Top Technologists Turning Away Investment Banks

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Can you become an elite technologist, coveted by all investment banks?

Now that banks are unable to offer big bonuses, or a creative atmosphere, the top 1-2% of the IT professional population is moving out of the financial sector and into “sexier” career options, according to research from London-based capital markets consultancy, Catalyst Development, which interviewed 40 individuals at eight investment banks. That’s giving those who meet the grade new leverage to dictate terms of their jobs.

Dr. Philip Ullah, a psychologist and specialist in organisational behaviour at Catalyst, says that banks want technologists that are able to see through the fog of panic that comes with a system breakdown, and offer a viable solution. They need to be strategic thinkers, able to give banks a competitive edge.

“A high-performing technologist needs to have excellent technical skills, have in-depth knowledge of one or two business areas, think strategically and commercially to develop products that can either make money or save costs for the organisation,” he says. “They can’t just be the stereotypical techie geek.”

As one chief technology officer of an investment bank describes it: “a good technologist does the work of five average technologists. But a High Performance Technologist (HPT) does the thinking of five good technologists.”

If you’re a high-performing technologist, even working as a business analyst can bring in a six-figure salary, says Ullah, while chief architects should expect over £500k.

The pariah of working in banking

Investment banks, however, are having difficulty attracting and retaining these rare IT professionals. The regulatory pressures on banks’ IT teams, combined with layers of management and bureaucracy within the tech divisions, is turning many away, says Ullah.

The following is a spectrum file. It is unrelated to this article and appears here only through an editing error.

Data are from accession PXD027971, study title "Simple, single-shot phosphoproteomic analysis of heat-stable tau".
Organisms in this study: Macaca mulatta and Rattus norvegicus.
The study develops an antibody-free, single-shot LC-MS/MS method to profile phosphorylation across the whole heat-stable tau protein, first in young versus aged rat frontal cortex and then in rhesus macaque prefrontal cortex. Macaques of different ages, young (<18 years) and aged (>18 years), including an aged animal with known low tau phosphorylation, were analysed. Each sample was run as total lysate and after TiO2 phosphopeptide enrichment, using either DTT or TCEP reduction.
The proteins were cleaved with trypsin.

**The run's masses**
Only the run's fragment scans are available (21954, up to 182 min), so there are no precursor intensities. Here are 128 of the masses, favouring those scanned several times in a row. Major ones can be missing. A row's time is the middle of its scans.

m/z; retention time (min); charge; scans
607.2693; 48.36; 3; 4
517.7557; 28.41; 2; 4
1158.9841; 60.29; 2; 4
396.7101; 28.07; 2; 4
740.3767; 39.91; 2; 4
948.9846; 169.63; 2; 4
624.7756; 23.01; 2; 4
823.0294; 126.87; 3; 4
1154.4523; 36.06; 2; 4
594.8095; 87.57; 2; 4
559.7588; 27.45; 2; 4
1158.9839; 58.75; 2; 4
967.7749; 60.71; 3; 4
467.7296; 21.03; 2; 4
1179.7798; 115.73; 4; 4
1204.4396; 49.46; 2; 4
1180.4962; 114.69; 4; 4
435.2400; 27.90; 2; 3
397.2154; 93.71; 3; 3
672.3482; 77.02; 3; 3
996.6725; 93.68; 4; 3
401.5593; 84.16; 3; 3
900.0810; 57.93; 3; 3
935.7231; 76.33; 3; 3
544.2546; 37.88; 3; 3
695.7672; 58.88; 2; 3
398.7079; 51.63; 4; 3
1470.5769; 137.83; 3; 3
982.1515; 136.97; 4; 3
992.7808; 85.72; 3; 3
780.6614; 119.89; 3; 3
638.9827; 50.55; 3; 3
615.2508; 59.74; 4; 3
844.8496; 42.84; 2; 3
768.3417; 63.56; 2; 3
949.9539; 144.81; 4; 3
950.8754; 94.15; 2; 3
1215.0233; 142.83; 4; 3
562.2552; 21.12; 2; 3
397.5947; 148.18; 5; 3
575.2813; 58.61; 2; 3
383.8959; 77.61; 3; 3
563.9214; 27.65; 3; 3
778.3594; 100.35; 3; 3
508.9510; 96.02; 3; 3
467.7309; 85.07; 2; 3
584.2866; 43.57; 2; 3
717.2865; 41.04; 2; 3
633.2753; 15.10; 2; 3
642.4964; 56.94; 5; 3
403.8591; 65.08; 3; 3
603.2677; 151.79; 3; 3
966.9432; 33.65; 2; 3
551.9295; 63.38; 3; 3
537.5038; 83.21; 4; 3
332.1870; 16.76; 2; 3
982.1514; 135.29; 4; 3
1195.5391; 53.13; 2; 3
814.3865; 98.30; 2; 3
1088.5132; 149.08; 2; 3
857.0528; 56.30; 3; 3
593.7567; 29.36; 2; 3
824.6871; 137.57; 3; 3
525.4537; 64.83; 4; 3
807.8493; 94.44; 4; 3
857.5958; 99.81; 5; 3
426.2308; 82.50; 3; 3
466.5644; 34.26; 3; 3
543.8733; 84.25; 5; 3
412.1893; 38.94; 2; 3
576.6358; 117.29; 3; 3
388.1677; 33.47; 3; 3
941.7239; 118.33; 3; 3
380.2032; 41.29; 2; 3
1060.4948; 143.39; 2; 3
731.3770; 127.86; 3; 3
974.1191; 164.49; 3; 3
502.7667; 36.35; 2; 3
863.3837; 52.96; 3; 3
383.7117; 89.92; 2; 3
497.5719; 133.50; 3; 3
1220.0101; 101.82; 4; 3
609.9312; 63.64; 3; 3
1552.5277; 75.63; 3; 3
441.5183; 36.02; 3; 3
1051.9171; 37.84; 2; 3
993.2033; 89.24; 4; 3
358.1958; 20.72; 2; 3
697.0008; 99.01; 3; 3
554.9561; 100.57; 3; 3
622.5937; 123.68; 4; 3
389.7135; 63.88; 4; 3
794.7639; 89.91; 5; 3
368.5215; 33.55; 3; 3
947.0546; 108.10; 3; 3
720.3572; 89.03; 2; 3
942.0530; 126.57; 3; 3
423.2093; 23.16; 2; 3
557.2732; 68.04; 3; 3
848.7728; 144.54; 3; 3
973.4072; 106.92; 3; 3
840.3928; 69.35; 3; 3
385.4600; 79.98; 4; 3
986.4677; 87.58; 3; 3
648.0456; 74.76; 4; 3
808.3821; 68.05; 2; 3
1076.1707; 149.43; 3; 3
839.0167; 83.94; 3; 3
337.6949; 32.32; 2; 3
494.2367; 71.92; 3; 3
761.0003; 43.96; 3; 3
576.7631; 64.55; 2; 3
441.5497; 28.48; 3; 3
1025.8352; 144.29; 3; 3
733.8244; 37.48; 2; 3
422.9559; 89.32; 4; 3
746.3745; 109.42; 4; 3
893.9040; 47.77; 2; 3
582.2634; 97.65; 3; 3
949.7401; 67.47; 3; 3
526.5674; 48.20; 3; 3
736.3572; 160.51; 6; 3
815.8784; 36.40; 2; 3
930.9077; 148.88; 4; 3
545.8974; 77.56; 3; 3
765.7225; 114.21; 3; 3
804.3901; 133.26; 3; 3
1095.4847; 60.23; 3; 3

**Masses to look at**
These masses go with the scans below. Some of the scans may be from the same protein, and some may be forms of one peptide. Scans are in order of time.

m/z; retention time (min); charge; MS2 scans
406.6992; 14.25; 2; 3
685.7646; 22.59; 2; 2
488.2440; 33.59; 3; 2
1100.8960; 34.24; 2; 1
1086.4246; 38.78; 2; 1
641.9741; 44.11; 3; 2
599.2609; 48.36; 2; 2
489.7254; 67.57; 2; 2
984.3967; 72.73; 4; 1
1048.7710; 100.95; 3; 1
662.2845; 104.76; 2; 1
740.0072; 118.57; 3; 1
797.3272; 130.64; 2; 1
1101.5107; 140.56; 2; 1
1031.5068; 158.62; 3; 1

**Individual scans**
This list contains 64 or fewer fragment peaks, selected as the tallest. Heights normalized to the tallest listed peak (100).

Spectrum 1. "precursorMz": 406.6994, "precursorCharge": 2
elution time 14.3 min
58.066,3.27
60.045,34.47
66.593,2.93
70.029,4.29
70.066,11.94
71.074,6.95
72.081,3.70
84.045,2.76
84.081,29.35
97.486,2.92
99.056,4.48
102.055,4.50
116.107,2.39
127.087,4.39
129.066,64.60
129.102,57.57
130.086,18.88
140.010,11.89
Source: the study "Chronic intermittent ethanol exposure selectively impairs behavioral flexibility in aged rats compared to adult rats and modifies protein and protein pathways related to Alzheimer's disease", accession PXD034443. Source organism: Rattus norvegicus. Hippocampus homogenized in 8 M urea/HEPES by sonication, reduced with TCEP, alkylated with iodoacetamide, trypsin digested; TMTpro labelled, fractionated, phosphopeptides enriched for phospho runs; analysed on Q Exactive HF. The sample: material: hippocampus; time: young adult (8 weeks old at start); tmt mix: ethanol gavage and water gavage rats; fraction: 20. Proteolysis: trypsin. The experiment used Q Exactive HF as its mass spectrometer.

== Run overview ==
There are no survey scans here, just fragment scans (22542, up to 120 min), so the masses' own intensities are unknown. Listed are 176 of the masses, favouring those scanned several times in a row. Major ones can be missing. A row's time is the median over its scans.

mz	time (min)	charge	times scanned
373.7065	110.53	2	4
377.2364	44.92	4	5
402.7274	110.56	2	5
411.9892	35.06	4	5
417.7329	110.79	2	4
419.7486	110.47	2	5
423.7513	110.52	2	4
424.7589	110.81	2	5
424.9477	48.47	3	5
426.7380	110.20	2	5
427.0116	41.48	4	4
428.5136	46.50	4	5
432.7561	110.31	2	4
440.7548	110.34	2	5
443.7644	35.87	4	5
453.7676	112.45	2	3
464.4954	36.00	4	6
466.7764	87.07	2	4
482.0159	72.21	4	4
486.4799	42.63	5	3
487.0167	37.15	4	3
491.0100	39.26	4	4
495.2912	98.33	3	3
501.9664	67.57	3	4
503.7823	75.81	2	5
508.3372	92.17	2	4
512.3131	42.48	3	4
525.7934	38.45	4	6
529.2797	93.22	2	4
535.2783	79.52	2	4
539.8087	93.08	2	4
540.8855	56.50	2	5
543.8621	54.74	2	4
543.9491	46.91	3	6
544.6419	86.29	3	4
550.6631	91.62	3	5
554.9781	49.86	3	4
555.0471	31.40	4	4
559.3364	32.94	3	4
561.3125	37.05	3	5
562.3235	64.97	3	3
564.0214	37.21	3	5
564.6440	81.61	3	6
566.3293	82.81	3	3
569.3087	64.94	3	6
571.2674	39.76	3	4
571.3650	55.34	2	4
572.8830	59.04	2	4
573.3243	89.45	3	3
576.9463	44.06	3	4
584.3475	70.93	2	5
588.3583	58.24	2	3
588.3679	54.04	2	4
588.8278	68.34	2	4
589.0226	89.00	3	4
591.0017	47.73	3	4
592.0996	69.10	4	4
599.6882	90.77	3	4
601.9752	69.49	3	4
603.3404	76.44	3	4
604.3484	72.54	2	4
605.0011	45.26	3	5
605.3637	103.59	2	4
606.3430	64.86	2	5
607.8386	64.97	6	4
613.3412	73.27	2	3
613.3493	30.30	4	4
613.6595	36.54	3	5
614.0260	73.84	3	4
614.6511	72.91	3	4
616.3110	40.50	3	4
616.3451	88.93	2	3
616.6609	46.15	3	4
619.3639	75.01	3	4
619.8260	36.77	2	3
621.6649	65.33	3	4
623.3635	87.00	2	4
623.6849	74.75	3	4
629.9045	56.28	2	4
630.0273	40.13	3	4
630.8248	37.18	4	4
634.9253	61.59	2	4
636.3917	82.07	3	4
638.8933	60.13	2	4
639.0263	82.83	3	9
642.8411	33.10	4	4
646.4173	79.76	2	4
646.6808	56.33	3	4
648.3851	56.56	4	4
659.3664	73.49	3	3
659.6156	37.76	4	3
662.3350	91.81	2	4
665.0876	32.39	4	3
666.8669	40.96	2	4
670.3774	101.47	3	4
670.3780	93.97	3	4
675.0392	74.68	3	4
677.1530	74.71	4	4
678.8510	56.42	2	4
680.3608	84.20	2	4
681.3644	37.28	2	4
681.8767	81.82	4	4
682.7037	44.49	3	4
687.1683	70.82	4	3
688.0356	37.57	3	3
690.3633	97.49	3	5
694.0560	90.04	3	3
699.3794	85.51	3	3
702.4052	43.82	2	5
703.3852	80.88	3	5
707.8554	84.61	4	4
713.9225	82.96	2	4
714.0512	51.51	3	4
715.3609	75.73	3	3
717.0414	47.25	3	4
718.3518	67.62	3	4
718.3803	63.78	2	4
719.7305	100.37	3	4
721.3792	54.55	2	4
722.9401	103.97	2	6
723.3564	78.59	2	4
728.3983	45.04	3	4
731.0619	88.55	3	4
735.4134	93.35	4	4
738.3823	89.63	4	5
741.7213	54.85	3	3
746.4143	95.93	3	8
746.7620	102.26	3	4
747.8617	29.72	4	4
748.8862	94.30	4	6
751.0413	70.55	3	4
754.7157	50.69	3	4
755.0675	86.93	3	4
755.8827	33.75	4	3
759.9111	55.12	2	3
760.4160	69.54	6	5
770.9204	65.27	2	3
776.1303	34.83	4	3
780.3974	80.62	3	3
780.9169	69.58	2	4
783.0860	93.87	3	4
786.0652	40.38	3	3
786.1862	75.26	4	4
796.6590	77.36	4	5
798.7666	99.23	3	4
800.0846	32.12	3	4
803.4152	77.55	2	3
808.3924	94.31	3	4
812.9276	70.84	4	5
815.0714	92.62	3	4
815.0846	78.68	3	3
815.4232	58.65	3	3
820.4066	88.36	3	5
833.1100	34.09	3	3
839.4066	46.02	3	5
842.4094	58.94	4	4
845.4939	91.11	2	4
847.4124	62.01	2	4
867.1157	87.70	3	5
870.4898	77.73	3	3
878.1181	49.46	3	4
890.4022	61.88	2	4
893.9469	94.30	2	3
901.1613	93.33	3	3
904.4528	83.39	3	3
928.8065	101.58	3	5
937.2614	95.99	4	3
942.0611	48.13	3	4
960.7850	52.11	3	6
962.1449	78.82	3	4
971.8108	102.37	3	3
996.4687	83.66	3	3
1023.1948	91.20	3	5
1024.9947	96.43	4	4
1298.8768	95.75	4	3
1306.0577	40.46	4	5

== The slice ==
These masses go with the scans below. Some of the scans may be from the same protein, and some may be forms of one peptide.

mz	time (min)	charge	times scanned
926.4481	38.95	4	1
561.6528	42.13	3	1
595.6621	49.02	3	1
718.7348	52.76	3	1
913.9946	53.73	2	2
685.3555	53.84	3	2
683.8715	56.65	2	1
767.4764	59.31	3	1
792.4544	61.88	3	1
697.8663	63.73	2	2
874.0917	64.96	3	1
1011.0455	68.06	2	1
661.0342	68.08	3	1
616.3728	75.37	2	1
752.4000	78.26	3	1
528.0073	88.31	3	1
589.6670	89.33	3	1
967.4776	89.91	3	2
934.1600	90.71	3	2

“Previously banks would have indulged elite technologists’ creative side, allowing them to follow their instincts to create something new. Now, as banks look to do more with smaller budgets, and direct more money towards regulatory projects, many people are simply leaving the industry,” he says. “This is leaving the banks facing often complex problems without the expertise in house to deal with them.”

One high-performing technologist who took part in the research said that the main downside of working in the financial sector was the “pariah of banking.” Many also don’t want the drudgery of general management duties that interfere with the coding and product development tasks they love. For every one or two chief architect positions, there are 200 IT management positions, says Ullah.

“It used to be like the Wild West here, but now it’s overly bureaucratic,” said one banking technologist who participated in the survey. “Put me in a position where I am challenged daily. Don’t leave me stuck doing the same thing.”

Not surprisingly, many of the top technologists are moving to pure tech firms like Amazon, Apple or Google – “whichever is cooler”, according to one investment banking CIO who spoke to Catalyst.

At a graduate level banks are struggling to wrestle computing science students away from the ever-popular tech firms and more entrepreneurial outfits.

Deutsche Bank, at least, appears to be recognising the problems banks have attracting this technology talent. Its Lodestone Foundation project aims to encourage banks to share their trading software secrets in order to allow the development community to download, customise and enhance for the benefit of all

‘Alpha’ technologists don’t like the corporate environment, will work on short-term projects but often don’t want to be publicly associated with working for a bank, said Deutsche’s head of investment banking IT, Tony McCarthy, during a presentation.